Finally, there are parts in the methods that should be clarified. For example, I believe the term ‘isolate’ usually refers to a strain derived from a single female, but here apparently it is a pool of individuals collected at a given location (or even from multiple locations for isolate R3-4, see line 117). How did the authors deal with population variation – was only the major allele considered at each position? Along the same lines: M. incognita is a hybrid species and highly heterozygous. I believe the reference assembly is largely haploid (the two parental genomes are assembled separately), meaning there will be no heterozygous positions for a genome based on a single genotype. These points do not affect the results but should be clarified in the methods.

Minor comments. - In the discussion of divergence from the reference genome for nuclear and mitochondrial sequences (L241 and following), I am surprised the authors are not mentioning lack of recombination – the lack of recombination in mt genomes contributes to their relatively high substitution rates in comparison to the nuclear genome in sexual species. This difference no longer exists in M. incognita. -L134, 135: do you mean divergence from the Morelos reference strain? (are these uncorrected p-distances?) -The map in Figure 1 has 13 isolates listed for Brasil, not 11. -L108: I dont understand the sentence “Considering the clonal reproduction of this species, the route of adaptation to different hosts is evolutionary important since it is unknown whether it happens independently or a consequence of four ancestral states.” -‘Host preference’ usually refers to a neurological mechanism of preferring one host over another, not to being able to infect one host but not another. I would chose a different term.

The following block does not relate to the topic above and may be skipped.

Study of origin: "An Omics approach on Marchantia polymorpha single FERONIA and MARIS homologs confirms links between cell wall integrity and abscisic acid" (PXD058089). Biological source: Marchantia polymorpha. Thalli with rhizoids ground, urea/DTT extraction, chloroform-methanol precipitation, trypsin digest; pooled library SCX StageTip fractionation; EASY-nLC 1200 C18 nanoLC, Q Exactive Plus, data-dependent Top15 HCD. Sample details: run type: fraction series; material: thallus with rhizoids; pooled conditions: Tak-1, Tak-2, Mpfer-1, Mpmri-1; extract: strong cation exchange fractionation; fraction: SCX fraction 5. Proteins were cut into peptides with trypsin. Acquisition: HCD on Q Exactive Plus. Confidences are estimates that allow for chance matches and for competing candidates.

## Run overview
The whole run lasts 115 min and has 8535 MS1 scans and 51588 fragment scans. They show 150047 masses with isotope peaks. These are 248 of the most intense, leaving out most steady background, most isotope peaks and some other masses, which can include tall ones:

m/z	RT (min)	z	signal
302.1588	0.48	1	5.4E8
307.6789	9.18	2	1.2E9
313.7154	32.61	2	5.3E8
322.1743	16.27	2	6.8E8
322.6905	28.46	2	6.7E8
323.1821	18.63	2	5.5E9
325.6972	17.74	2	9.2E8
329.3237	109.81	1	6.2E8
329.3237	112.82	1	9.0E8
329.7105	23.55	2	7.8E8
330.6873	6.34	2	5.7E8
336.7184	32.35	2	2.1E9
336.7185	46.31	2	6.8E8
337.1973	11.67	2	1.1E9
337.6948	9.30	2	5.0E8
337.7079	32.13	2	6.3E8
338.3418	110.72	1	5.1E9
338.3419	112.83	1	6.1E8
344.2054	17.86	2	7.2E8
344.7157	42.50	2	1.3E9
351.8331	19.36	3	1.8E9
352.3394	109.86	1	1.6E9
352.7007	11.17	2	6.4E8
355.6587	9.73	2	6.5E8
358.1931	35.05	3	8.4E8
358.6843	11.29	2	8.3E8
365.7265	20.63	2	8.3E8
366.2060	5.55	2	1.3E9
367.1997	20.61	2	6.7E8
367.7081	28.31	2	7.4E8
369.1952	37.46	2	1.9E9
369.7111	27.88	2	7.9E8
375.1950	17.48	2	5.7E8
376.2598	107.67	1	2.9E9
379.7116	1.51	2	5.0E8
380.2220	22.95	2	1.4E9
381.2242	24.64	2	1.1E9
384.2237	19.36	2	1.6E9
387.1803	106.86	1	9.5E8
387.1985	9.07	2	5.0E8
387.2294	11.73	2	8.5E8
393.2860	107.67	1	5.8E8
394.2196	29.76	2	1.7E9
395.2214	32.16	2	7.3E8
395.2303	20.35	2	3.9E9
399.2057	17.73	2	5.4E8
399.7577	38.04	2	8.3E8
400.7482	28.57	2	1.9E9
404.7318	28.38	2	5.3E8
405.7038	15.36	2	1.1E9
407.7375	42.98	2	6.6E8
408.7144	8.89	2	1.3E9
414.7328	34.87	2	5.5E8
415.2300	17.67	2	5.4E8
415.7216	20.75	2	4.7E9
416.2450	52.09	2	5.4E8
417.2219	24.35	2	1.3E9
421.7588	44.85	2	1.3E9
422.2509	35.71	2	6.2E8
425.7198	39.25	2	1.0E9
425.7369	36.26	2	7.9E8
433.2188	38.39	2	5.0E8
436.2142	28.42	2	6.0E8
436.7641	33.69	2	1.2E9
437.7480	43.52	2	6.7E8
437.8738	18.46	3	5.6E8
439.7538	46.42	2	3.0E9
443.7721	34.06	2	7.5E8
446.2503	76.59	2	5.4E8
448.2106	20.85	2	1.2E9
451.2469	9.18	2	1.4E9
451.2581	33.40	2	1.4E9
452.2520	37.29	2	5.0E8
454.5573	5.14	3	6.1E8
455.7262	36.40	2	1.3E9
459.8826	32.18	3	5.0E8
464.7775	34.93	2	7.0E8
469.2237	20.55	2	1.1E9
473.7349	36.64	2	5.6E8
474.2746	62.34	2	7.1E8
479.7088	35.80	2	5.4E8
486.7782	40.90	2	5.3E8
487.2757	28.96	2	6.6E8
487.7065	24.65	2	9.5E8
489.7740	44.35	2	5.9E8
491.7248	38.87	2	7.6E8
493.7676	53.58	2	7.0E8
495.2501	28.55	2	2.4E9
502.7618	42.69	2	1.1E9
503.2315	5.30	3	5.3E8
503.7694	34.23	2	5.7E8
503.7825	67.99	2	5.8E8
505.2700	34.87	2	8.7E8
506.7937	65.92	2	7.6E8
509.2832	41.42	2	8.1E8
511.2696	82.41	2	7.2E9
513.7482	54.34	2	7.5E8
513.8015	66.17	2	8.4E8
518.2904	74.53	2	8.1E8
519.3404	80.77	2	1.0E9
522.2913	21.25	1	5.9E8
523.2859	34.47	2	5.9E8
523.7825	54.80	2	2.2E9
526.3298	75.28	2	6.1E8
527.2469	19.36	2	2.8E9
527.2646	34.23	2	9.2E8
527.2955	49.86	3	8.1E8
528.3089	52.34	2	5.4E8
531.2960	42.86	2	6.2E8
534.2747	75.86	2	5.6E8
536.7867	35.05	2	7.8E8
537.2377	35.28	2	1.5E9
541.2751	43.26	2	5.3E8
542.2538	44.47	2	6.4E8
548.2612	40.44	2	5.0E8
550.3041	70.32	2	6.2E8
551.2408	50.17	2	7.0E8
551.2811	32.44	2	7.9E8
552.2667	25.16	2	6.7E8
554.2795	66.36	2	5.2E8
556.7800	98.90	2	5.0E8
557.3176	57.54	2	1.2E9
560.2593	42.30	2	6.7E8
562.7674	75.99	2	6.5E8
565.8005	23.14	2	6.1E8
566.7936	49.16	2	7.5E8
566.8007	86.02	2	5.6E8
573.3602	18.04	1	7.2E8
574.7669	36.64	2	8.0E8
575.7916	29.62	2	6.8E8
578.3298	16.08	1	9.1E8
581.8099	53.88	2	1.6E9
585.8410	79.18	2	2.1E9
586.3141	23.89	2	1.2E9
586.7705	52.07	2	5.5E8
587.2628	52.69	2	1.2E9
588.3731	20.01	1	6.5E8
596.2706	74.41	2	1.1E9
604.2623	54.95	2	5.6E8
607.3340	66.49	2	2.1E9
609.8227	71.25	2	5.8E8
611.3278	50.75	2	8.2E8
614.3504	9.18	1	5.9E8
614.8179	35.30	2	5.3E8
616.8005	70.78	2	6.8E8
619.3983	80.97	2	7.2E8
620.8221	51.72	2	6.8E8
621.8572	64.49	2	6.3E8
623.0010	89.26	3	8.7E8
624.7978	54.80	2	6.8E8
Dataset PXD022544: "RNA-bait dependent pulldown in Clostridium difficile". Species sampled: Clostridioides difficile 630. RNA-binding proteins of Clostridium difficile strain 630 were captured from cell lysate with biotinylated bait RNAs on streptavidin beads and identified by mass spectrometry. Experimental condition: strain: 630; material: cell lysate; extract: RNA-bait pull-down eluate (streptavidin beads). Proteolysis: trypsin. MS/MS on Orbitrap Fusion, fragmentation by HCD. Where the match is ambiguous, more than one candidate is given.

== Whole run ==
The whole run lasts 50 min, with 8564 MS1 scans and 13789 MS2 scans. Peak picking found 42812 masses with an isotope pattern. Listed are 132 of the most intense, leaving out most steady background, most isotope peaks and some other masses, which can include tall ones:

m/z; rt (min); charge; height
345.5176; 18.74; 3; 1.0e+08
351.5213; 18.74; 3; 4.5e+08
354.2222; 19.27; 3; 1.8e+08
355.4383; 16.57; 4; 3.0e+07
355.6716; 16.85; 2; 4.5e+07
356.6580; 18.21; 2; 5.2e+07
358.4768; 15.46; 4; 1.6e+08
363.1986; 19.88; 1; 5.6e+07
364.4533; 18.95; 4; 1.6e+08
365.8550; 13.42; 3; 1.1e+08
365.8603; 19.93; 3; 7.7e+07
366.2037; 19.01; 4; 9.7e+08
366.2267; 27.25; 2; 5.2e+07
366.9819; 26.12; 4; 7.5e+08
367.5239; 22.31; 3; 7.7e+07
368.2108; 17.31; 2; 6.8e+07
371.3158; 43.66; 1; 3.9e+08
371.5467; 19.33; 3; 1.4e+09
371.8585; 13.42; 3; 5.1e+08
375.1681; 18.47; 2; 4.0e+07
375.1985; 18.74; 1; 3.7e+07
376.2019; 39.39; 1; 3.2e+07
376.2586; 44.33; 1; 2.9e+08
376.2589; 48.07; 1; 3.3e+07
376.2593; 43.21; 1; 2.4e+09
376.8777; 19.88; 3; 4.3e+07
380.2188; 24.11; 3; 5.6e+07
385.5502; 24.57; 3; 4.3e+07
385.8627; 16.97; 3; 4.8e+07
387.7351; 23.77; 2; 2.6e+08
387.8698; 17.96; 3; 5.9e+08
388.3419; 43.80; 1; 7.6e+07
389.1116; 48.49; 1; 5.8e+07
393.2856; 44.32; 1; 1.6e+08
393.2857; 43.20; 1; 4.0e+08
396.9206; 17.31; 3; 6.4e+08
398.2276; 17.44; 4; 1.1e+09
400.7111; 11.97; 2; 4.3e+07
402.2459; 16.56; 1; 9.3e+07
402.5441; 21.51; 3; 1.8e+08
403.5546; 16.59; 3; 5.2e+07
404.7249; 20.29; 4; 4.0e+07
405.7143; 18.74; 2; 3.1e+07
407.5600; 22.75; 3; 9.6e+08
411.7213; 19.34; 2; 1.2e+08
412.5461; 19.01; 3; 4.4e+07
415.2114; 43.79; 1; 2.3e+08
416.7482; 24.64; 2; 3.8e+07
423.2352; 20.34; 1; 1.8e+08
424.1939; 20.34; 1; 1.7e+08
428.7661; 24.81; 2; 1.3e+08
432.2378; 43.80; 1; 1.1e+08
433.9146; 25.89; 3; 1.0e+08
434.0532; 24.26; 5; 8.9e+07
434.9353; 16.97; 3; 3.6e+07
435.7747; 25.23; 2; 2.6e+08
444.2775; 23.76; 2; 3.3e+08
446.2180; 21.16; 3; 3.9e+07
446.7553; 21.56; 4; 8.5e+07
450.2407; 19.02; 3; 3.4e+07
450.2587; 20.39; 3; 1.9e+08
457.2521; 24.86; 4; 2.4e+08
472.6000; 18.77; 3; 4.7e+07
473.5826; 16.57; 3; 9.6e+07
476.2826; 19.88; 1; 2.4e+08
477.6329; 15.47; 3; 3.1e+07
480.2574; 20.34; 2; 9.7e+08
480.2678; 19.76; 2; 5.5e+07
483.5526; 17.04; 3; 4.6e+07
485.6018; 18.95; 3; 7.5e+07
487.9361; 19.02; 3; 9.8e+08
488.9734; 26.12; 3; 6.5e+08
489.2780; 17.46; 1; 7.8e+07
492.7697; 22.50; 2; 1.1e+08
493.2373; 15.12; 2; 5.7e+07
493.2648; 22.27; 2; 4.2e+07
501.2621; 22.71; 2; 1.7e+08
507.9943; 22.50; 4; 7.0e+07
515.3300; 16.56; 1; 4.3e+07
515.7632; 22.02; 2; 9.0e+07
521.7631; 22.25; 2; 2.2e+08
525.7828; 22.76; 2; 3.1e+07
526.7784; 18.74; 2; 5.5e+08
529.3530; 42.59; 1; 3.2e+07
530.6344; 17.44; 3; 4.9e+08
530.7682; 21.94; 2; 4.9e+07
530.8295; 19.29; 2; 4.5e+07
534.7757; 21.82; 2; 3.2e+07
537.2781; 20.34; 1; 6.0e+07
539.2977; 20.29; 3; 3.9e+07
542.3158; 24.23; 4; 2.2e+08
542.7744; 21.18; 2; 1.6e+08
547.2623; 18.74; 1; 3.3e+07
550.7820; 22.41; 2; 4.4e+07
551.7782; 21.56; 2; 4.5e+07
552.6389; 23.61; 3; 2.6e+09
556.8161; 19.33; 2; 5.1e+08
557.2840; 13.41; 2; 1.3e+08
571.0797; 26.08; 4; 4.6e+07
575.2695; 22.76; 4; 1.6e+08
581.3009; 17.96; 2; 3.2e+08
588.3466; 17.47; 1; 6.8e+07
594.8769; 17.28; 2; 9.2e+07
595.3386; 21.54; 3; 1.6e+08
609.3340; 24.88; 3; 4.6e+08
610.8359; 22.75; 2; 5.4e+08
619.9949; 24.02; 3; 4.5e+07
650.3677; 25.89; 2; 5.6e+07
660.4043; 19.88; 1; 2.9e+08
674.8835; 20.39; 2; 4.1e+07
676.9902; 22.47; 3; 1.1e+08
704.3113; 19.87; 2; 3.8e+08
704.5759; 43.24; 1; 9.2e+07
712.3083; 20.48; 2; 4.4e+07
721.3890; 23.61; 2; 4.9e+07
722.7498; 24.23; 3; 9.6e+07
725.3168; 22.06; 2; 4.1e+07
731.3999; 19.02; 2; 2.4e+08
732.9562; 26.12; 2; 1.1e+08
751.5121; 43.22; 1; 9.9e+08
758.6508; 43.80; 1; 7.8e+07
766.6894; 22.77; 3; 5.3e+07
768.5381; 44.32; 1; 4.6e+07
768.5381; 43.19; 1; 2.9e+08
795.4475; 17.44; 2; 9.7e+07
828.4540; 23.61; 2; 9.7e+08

Reviewed by anonymous reviewer, 2018-08-25 00:39

This manuscript presents a survey of genetic diversity at the whole genome level in the root-knot nematode Meloidogyne incognita, which is a clonal worldwide plant pathogen with different host races. The main question was to determine whether these races corresponded to distinct genetic clusters. Three main genetic clusters were found but they are neither associated with host races nor geographical origins. This result is interesting with important practical implications and the ms clearly presents this main result. However, I think that the dataset (whole genome sequence of 11 strains + additional published genomes) is clearly under-analysed and that a better knowledge of the system could be reach, also with potential practical implications. This version should be sufficient for a specific audience specifically interested in the biological model. But to reach a broader audience, additional analyses should be done


A major assumption is that the species is clonal. However this is not discussed while the data could help to evaluate more precisely the breeding system of the species. Is the species really completely clonal? Is it recent or not? For example, Fig 4 represents a network and not a fully resolved tree. In a purely clonal species, a perfect tree should be expected. Potential signature of genetic exchanges could be assessed with the current dataset: - Under pure clonality all genomic regions should give the same history. So first did you get the same nuclear and mitochondrial tree? Then, if you split the nuclear dataset into blocks (chromosomes or shorter blocks) do you obtain the same tree for all blocks? This is a simple way to test whether genetic exchanges have occurred or not? - There are also different methods to test the occurrence of recombination (or gene conversion) that should be applied here (ex: decrease of linkage-disequilibrium with distance, four-gamete test, and more elaborated methods) - Individual heterozygosity is not given. Under pure clonality, excess of heterozygosity (Fis <0) is also expected I think this point is crucial to correctly interpret the results.